It is speculated that Baryonyx would sit on a riverbank, resting on its powerful front legs, and then sweep fish from the river with its powerful striking claw. This is similar to the modern grizzly bear. The long but low stance and angled head support this theory. Although the latest evidence interpreted the Baryonyx being akin to more of a Generalist carnivore that dwells on the riverside.

In the Media

Rudy in vines.jpg

  • Baryonyx makes a cameo appearance in the first episode of Planet Dinosaur, showing on how spinosaurids may have eaten other prey rather than fish, as showing part of a juvenile Iguanodon inside the ribcage of Baryonyx. Along with Irritator teeth with the neck vertebrae of a large pterosaur.
  • InGen created 5 Baryonyx in the InGen Compound in Isla Sorna. It was planned to live in its own paddock for Phase I of Jurassic Park, but never made it to Isla Nublar. Its paddock was located near a river, which could have supplied its residents with fish to eat. It is unknown if there were any surviving wild populations on Isla Sorna after Hurricane Clarissa hit the island.
  • Baryonyx is mentioned in Jurassic Park III as the survivors of the plane crash (caused by a Spinosaurus) try to figure out what type of dinosaur that chased them was. Baryonyx was also meant to appear in the film itself, but was cut. However, a logo featuring it was produced before the decision to cut the animal was made.
  • Baryonyx appeared on the Jurassic World website and is stated to be in the park, but it is unfortunately never seen in the film.
  • Baryonyx makes a major appearance in the action film, Jurassic World: Fallen Kingdom. These Baryonyx clones are different enough from their real-life counterparts and the Jurassic World 'depicted' clones. These clones have a crocodilian-like appearance such as armored back, lined with bony osteoderms and crocodilian-like underbelly, a long but broad snout which makes it look like a caiman, a less pronounced notch in the upper jaw, pronated wrists like all of InGen’s cloned theropods, a much smaller thumb claw, and teeth more like a needlefish, unlike their real-life counterparts.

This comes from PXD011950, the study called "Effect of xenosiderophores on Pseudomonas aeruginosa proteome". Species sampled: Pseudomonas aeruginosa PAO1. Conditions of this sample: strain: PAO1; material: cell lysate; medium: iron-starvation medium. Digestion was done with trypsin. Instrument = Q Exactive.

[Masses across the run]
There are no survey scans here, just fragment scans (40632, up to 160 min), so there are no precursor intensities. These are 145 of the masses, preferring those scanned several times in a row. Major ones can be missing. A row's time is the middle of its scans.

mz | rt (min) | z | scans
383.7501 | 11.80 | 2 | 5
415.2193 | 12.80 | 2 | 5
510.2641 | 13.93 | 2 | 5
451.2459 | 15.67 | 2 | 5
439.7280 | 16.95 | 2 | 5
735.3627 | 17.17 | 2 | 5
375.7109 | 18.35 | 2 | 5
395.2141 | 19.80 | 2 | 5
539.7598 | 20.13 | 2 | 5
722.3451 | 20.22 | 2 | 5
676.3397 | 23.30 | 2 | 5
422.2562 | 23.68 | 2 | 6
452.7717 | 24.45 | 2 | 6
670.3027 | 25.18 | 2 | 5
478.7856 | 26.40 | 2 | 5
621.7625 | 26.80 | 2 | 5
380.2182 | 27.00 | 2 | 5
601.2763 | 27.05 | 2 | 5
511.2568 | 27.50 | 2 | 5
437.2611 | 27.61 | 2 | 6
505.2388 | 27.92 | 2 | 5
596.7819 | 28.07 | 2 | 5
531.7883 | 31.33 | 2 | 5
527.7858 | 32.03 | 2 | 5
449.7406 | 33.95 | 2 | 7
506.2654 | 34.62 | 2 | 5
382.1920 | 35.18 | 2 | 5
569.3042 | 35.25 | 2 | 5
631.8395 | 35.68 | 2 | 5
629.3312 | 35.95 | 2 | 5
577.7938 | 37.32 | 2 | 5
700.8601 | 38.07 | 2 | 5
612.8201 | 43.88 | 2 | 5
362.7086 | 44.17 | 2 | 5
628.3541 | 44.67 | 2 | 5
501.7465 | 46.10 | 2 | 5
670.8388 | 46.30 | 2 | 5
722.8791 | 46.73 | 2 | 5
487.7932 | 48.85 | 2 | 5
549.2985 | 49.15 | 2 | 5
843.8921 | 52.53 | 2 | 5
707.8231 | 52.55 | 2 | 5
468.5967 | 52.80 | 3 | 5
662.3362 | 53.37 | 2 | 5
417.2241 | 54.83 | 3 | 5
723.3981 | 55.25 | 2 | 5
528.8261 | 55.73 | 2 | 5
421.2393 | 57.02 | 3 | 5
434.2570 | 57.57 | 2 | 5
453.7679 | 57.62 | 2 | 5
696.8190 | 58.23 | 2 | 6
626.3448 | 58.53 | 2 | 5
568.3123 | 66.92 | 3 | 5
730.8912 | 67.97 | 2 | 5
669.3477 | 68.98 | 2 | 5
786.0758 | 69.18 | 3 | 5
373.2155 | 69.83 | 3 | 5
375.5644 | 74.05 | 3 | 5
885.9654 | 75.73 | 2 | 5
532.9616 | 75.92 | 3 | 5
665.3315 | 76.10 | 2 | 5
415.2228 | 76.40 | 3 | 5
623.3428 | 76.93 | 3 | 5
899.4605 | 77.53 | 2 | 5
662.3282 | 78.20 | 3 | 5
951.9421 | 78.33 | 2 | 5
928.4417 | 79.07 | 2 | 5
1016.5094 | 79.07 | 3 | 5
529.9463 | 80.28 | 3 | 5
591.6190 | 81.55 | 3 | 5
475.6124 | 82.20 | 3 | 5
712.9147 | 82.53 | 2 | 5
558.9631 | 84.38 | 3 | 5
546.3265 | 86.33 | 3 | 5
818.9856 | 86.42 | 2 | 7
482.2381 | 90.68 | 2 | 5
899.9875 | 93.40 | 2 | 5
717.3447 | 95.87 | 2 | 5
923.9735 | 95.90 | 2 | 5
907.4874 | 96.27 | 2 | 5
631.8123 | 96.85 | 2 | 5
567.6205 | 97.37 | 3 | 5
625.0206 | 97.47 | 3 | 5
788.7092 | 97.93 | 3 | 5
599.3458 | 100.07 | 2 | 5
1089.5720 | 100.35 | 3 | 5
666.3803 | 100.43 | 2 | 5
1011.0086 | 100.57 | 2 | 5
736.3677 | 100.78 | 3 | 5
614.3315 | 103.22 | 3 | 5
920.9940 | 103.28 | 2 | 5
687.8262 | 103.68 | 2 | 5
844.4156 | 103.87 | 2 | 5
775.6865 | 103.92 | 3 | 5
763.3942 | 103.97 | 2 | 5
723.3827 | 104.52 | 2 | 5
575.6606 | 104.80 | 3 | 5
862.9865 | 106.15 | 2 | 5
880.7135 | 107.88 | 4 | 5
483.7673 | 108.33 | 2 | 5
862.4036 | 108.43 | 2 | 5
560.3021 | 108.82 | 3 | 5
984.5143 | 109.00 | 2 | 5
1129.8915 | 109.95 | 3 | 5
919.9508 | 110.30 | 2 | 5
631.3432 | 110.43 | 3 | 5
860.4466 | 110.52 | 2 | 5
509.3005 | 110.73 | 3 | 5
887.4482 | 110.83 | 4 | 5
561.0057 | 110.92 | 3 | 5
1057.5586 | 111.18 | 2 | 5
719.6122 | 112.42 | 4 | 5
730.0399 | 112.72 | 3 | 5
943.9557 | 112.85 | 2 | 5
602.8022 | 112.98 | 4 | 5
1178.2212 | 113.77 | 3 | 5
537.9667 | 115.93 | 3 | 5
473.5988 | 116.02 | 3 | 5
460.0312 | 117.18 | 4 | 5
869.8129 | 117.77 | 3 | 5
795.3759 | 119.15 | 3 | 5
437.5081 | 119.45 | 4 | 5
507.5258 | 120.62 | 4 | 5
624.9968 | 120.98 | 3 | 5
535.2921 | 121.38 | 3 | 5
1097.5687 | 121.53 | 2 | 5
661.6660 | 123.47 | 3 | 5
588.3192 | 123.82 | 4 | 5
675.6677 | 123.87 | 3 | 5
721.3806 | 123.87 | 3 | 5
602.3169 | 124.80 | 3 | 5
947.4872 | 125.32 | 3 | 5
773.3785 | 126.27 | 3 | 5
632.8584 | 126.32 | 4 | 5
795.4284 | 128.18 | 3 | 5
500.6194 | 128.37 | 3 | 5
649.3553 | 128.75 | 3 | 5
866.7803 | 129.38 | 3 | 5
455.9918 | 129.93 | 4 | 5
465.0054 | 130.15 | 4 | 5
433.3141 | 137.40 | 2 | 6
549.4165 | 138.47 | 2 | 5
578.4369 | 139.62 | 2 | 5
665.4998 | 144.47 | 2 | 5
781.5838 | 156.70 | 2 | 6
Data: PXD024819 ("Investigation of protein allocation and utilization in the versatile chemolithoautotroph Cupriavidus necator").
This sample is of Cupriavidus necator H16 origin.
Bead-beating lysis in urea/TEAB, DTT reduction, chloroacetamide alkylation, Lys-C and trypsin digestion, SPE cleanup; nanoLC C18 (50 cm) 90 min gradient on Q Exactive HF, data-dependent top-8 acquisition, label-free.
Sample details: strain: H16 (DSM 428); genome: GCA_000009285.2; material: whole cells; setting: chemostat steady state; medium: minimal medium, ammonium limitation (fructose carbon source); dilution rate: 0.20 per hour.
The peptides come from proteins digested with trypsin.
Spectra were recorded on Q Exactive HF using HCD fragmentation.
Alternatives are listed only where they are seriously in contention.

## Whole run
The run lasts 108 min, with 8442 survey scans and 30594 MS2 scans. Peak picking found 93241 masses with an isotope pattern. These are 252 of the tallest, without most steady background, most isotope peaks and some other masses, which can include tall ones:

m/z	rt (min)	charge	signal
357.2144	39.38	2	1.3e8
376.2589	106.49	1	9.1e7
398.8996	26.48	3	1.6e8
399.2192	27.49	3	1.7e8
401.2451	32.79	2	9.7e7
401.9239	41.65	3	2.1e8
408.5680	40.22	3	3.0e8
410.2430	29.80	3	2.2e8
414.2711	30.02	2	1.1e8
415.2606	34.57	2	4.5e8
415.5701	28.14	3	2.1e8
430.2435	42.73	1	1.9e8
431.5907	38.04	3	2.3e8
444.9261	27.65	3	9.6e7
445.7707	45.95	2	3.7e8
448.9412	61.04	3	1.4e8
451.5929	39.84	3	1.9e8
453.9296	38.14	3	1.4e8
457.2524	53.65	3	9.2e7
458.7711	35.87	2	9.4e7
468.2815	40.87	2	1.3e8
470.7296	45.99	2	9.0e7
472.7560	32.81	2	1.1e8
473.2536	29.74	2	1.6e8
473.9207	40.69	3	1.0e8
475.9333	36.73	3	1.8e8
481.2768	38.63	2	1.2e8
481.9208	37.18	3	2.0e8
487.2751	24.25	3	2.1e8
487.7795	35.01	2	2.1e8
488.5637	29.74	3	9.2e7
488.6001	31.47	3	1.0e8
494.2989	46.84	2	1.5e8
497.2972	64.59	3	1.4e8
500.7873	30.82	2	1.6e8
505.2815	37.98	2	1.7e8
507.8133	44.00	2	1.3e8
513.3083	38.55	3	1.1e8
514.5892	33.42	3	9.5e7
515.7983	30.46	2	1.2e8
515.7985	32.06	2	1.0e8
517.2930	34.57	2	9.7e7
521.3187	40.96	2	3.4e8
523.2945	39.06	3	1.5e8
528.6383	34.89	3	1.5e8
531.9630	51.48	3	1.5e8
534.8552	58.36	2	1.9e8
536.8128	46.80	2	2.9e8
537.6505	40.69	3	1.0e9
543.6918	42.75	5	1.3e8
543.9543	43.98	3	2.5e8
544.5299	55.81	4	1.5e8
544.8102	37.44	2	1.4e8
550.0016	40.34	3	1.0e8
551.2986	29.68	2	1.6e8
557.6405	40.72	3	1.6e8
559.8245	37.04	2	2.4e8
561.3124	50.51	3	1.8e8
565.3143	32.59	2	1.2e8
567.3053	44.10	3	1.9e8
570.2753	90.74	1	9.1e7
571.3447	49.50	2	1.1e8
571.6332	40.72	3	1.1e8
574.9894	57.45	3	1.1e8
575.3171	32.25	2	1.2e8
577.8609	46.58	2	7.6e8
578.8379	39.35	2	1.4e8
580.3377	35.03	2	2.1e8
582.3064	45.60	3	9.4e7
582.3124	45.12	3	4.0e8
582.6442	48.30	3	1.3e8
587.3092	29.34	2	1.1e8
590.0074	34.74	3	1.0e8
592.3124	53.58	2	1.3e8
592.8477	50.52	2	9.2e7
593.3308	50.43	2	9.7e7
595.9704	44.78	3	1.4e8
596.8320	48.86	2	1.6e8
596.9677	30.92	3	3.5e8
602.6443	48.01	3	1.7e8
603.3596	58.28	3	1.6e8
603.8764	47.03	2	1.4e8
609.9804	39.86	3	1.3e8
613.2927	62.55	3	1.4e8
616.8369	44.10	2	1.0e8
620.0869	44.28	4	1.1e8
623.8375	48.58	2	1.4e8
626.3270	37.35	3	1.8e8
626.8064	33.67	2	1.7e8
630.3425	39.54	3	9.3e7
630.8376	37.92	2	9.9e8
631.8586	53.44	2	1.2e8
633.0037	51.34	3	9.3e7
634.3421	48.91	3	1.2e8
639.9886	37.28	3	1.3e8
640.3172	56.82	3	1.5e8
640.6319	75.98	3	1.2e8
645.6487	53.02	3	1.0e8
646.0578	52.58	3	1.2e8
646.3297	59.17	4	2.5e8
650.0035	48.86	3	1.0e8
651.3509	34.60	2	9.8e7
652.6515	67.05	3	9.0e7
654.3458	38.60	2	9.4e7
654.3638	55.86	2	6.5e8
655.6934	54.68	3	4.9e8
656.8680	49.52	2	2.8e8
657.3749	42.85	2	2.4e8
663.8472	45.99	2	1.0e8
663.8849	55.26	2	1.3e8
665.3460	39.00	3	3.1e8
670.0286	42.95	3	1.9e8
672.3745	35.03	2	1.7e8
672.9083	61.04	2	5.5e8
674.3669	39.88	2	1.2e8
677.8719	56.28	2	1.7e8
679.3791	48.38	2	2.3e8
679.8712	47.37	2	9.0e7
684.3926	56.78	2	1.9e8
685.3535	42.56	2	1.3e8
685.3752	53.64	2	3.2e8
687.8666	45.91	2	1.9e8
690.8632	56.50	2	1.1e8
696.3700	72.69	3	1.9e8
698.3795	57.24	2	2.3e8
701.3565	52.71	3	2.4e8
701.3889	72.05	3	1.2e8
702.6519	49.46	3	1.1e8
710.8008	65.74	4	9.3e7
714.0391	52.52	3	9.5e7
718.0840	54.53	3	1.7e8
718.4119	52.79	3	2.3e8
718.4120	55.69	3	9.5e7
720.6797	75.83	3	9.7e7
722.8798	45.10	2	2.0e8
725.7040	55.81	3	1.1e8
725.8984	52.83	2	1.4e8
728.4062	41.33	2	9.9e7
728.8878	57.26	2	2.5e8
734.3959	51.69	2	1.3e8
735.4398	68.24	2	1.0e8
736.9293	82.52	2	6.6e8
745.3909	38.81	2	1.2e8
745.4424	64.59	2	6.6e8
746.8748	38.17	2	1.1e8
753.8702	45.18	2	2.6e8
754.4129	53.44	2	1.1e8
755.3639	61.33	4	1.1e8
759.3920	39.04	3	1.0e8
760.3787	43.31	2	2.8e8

• The Baryonyx also makes another major appearance in the animated series, Jurassic World: Camp Cretaceous in its Season 2 follow up episodes. The three Baryonyxes, Grim, Limbo and Chaos are one of the main antagonists in the series. The design of these Baryonyxes are incredibly similar to the references in Jurassic World Fallen Kingdom.

Baryonyx as depicted in "Dinosaur King"

  • Baryonyx makes a brief cameo in the third episode of Monsters Resurrected, considered a close relative of Spinosaurus.
  • Baryonyx appeared in a free Jurassic World: Fallen Kingdom DLC for Jurassic World: Evolution, based on the Fallen Kingdom dinosaur.
  • Baryonyx also appears in Dino Stampede.
  • Baryonyx also appeared in both seasons of the anime series Dinosaur King.
  • It also appeared In Dink, the Little Dinosaur episode 22 "Encounter At Flatrock", Where it was called a Shell Eater & it almost ate Crusty.
  • Baryonyx is also seen in the follow-up game, Jurassic World Alive, where it is an Epic dinosaur, and the game requires you to dart 150 Baryonyx DNA to unlock it. A reddish Gen-2 version is also seen in the game.
  • It also appears in several Jurassic Park based games including Jurassic Park: Builder, The Lost World: Jurassic Park PS game, Jurassic Park III: Park Builder, and LEGO Jurassic World. It was going to be in Jurassic Park: Operation Genesis before being cut.
  • Baryonyx made it's 1st Arcade appearance in the 1999 Dinosaur Arcade Game Savage Quest.
  • A fictional species of Baryonyx called, Baryonyx aquafulgur appears in ARK: Survival Evolved. Described inaccurately as a solely fish-eater/piscivore unlike the counterpart species in real life; which shown clear evidence of Being a generalistic carnivore.
  • Baryonyx made an appearance in the ROBLOX game called Dinosaur Simulator."

Baryonyx as depicted in the Jurassic World: Fallen Kingdom